The sister of one of the three young men killed in a drinking-and-driving crash on South Whidbey last year wants the 18-year-old driver to give impact presentations aimed at preventing more victims in the future.
Brandi Porter started an online petition requesting that Kaylea Souza, the driver in the fatal accident, be required to tell her story to several groups of her peers after getting out of prison. Porter is traveling from her home in California to present the petition to the judge at the sentencing hearing Friday, March 30, in Island County Superior Court.
Porter urges concerned folks to sign the Mack Porter Petition Against Drunk Driving online at www.ipetitions.com/petition/the-mack-porter-petition-against-drunk-driving. More than 100 people have signed on so far, she said.
Porter’s brother, Charles “Mack” Porter III, was just 19 years old when he was killed in the Nov. 12, 2011 crash on Wilkinson Road. The other victims were 22-year-old Robert Knight and 20-year-old Marcel “Mick” Poynter.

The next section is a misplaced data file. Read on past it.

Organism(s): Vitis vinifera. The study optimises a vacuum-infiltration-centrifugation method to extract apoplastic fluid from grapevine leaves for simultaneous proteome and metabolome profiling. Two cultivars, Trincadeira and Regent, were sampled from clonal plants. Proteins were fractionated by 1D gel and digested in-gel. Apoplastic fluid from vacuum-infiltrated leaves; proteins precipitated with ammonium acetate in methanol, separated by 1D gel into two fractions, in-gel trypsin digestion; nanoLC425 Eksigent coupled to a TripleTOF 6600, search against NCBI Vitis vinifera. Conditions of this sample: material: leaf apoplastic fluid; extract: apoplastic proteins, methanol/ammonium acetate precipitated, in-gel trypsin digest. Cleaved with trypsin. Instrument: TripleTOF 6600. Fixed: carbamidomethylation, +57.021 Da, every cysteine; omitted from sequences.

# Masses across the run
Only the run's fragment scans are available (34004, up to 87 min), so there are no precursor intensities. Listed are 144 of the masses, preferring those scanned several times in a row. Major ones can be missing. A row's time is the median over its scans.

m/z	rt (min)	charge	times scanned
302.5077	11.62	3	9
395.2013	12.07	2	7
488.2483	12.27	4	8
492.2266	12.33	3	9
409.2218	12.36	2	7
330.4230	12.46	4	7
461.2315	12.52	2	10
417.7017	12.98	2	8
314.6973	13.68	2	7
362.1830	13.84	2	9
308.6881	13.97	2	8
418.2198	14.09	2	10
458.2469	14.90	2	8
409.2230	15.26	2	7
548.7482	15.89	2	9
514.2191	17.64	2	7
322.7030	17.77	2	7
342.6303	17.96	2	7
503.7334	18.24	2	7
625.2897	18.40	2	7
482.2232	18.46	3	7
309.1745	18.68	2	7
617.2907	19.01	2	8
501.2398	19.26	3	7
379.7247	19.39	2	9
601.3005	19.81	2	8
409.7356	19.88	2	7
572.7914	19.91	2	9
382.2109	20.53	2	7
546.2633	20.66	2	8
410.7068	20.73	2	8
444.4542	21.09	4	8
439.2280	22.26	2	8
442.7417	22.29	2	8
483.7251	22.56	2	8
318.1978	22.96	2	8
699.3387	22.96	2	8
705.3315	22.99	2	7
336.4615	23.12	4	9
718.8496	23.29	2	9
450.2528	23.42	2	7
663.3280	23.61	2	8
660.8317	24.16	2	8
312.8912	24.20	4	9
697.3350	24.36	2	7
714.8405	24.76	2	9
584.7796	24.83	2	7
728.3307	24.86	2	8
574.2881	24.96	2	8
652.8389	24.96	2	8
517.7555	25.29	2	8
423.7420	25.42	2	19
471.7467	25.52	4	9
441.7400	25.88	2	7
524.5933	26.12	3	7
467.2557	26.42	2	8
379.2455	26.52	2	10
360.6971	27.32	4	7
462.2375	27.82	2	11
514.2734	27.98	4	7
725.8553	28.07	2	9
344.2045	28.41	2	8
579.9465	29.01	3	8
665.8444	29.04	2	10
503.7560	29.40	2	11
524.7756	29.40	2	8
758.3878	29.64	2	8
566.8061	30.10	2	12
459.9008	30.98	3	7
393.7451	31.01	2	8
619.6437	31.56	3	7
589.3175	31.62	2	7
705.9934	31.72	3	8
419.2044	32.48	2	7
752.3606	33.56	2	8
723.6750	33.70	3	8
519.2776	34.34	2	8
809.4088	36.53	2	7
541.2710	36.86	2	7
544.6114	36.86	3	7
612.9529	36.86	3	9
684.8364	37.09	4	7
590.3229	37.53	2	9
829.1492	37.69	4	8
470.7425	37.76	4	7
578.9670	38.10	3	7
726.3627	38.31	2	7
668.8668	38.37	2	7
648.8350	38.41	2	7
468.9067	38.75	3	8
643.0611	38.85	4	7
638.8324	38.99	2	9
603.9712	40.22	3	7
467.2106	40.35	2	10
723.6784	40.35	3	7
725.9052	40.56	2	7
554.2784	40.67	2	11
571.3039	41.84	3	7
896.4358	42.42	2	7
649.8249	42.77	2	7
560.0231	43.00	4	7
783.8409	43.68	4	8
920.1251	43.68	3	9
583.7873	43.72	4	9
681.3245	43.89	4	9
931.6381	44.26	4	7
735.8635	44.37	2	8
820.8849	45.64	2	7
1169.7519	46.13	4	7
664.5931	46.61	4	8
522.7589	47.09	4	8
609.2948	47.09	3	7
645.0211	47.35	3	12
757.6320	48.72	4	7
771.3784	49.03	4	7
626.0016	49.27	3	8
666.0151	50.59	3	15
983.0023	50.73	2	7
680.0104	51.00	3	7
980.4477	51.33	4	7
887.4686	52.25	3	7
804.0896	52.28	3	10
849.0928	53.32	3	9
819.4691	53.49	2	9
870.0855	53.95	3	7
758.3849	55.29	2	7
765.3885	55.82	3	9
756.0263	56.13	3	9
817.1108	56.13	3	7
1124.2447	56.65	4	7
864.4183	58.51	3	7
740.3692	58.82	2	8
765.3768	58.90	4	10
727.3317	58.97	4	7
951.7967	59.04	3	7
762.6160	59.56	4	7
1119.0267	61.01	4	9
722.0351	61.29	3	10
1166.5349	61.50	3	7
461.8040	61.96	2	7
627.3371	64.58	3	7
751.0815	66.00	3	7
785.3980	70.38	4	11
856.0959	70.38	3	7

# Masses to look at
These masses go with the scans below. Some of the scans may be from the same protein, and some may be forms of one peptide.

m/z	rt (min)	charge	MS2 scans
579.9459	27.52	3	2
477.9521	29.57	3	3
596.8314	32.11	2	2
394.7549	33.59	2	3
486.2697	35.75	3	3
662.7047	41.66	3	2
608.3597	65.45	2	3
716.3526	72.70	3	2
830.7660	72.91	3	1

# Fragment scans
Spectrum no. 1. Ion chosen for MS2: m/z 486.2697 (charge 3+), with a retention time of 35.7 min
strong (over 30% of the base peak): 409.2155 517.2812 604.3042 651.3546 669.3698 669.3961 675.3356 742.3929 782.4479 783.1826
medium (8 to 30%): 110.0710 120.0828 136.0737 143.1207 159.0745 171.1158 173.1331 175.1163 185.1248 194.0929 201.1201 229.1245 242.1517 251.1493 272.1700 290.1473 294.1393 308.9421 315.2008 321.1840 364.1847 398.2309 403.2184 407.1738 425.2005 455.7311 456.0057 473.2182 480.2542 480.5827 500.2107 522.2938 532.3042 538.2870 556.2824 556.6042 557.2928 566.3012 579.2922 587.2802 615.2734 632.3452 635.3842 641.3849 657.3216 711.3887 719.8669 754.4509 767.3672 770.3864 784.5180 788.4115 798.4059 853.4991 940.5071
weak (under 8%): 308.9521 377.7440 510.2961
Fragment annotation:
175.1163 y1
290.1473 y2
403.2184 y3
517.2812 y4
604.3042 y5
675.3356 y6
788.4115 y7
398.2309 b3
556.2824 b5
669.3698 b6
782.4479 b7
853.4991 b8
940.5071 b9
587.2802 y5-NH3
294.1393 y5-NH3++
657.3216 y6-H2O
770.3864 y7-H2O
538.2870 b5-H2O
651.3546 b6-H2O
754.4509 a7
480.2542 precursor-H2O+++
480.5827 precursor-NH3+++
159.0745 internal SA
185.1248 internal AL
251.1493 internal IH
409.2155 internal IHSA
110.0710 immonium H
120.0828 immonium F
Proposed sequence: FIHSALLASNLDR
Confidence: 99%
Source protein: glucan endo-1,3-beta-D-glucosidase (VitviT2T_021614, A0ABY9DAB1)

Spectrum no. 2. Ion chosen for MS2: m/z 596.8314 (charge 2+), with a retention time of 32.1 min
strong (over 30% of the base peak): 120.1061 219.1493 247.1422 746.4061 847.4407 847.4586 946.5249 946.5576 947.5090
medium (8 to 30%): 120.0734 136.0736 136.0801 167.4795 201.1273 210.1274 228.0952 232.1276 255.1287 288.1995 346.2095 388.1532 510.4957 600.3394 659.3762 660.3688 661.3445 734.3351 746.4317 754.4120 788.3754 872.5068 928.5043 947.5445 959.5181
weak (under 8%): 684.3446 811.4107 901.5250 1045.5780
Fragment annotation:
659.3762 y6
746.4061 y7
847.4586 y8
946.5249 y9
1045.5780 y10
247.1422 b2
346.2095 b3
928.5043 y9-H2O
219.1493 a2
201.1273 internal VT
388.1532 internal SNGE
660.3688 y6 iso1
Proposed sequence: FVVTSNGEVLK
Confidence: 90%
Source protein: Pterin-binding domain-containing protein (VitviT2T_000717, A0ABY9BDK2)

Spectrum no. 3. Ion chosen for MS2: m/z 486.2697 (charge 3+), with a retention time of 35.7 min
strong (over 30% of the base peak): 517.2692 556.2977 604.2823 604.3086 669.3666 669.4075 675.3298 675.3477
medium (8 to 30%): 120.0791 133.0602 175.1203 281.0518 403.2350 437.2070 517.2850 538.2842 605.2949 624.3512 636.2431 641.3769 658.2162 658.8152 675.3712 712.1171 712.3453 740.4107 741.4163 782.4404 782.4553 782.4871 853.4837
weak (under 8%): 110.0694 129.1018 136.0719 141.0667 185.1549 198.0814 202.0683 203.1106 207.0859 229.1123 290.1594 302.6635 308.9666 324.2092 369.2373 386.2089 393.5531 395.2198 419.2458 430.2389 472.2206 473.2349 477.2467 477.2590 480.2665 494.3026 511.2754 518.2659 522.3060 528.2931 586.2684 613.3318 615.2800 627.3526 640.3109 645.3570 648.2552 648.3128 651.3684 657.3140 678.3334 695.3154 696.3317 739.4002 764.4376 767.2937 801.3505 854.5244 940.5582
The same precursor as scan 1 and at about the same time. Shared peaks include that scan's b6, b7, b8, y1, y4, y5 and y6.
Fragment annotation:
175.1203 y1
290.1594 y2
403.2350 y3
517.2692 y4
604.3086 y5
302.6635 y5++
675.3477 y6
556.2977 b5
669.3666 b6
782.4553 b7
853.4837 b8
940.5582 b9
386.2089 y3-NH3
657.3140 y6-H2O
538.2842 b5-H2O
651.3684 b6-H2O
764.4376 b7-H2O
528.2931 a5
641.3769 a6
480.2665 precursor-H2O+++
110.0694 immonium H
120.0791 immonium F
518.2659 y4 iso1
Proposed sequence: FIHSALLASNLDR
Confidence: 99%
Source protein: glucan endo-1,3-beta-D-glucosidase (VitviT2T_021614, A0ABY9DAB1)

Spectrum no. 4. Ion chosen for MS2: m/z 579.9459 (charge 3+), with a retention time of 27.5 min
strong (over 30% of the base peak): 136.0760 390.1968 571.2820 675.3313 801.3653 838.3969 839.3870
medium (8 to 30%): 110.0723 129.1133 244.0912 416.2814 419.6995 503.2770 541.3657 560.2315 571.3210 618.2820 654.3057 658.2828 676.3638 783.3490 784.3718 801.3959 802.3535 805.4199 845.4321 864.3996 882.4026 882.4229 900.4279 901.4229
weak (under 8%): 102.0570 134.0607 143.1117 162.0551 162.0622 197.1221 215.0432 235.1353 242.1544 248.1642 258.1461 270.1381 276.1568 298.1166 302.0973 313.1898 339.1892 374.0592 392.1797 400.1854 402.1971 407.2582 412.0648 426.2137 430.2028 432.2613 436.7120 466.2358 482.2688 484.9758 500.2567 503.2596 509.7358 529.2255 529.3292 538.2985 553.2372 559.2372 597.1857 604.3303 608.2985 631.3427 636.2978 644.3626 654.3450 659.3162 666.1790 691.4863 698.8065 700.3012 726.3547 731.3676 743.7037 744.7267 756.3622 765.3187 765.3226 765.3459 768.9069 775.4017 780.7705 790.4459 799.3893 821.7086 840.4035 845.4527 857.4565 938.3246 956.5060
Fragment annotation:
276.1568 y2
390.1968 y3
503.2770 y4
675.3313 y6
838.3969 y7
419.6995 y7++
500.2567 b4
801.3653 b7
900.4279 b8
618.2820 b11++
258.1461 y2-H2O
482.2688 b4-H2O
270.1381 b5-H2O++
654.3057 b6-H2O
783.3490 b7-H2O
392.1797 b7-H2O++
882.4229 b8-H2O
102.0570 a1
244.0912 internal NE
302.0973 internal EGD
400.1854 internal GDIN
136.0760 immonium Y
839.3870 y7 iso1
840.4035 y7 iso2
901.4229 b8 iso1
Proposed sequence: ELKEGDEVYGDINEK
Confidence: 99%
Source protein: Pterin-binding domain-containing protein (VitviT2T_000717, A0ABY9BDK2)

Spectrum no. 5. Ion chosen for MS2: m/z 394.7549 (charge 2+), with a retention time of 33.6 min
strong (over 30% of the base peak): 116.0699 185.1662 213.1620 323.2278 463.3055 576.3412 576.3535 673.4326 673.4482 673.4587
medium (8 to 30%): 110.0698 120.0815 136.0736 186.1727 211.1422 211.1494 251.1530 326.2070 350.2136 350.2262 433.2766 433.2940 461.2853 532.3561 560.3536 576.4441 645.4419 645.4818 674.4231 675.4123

Souza pleaded guilty last week to three counts of vehicular homicide. She has admitted that she was driving while intoxicated from drinking malt liquor when she lost control and smashed her car into a tree. Passersby pulled her from the burning car, but the three passengers perished.
Under a plea bargain, the prosecution and defense will recommend that the judge sentence Souza to four and a half years in prison, which is near the standard sentencing range for the most-serious, DUI-related prong of the charges.
Porter said she and other family members don’t feel the proposed sentence is nearly enough. But she believes some good can come out of the tragedy if Souza talks about it to groups of people her own age. The message would resonate more loudly with young drivers, she said, if it’s told by someone who has experience firsthand — and even caused — a tragedy by mixing drinking with driving.
“Why not pay your respects by helping other people and preventing something like this happening again?” she said. “I think she owes it to those boys and to us.”
Porter said speaking to groups may also help Souza come to terms with what she’s done.
“Hopefully by doing this she will have more understanding that this is way bigger than her,” she said.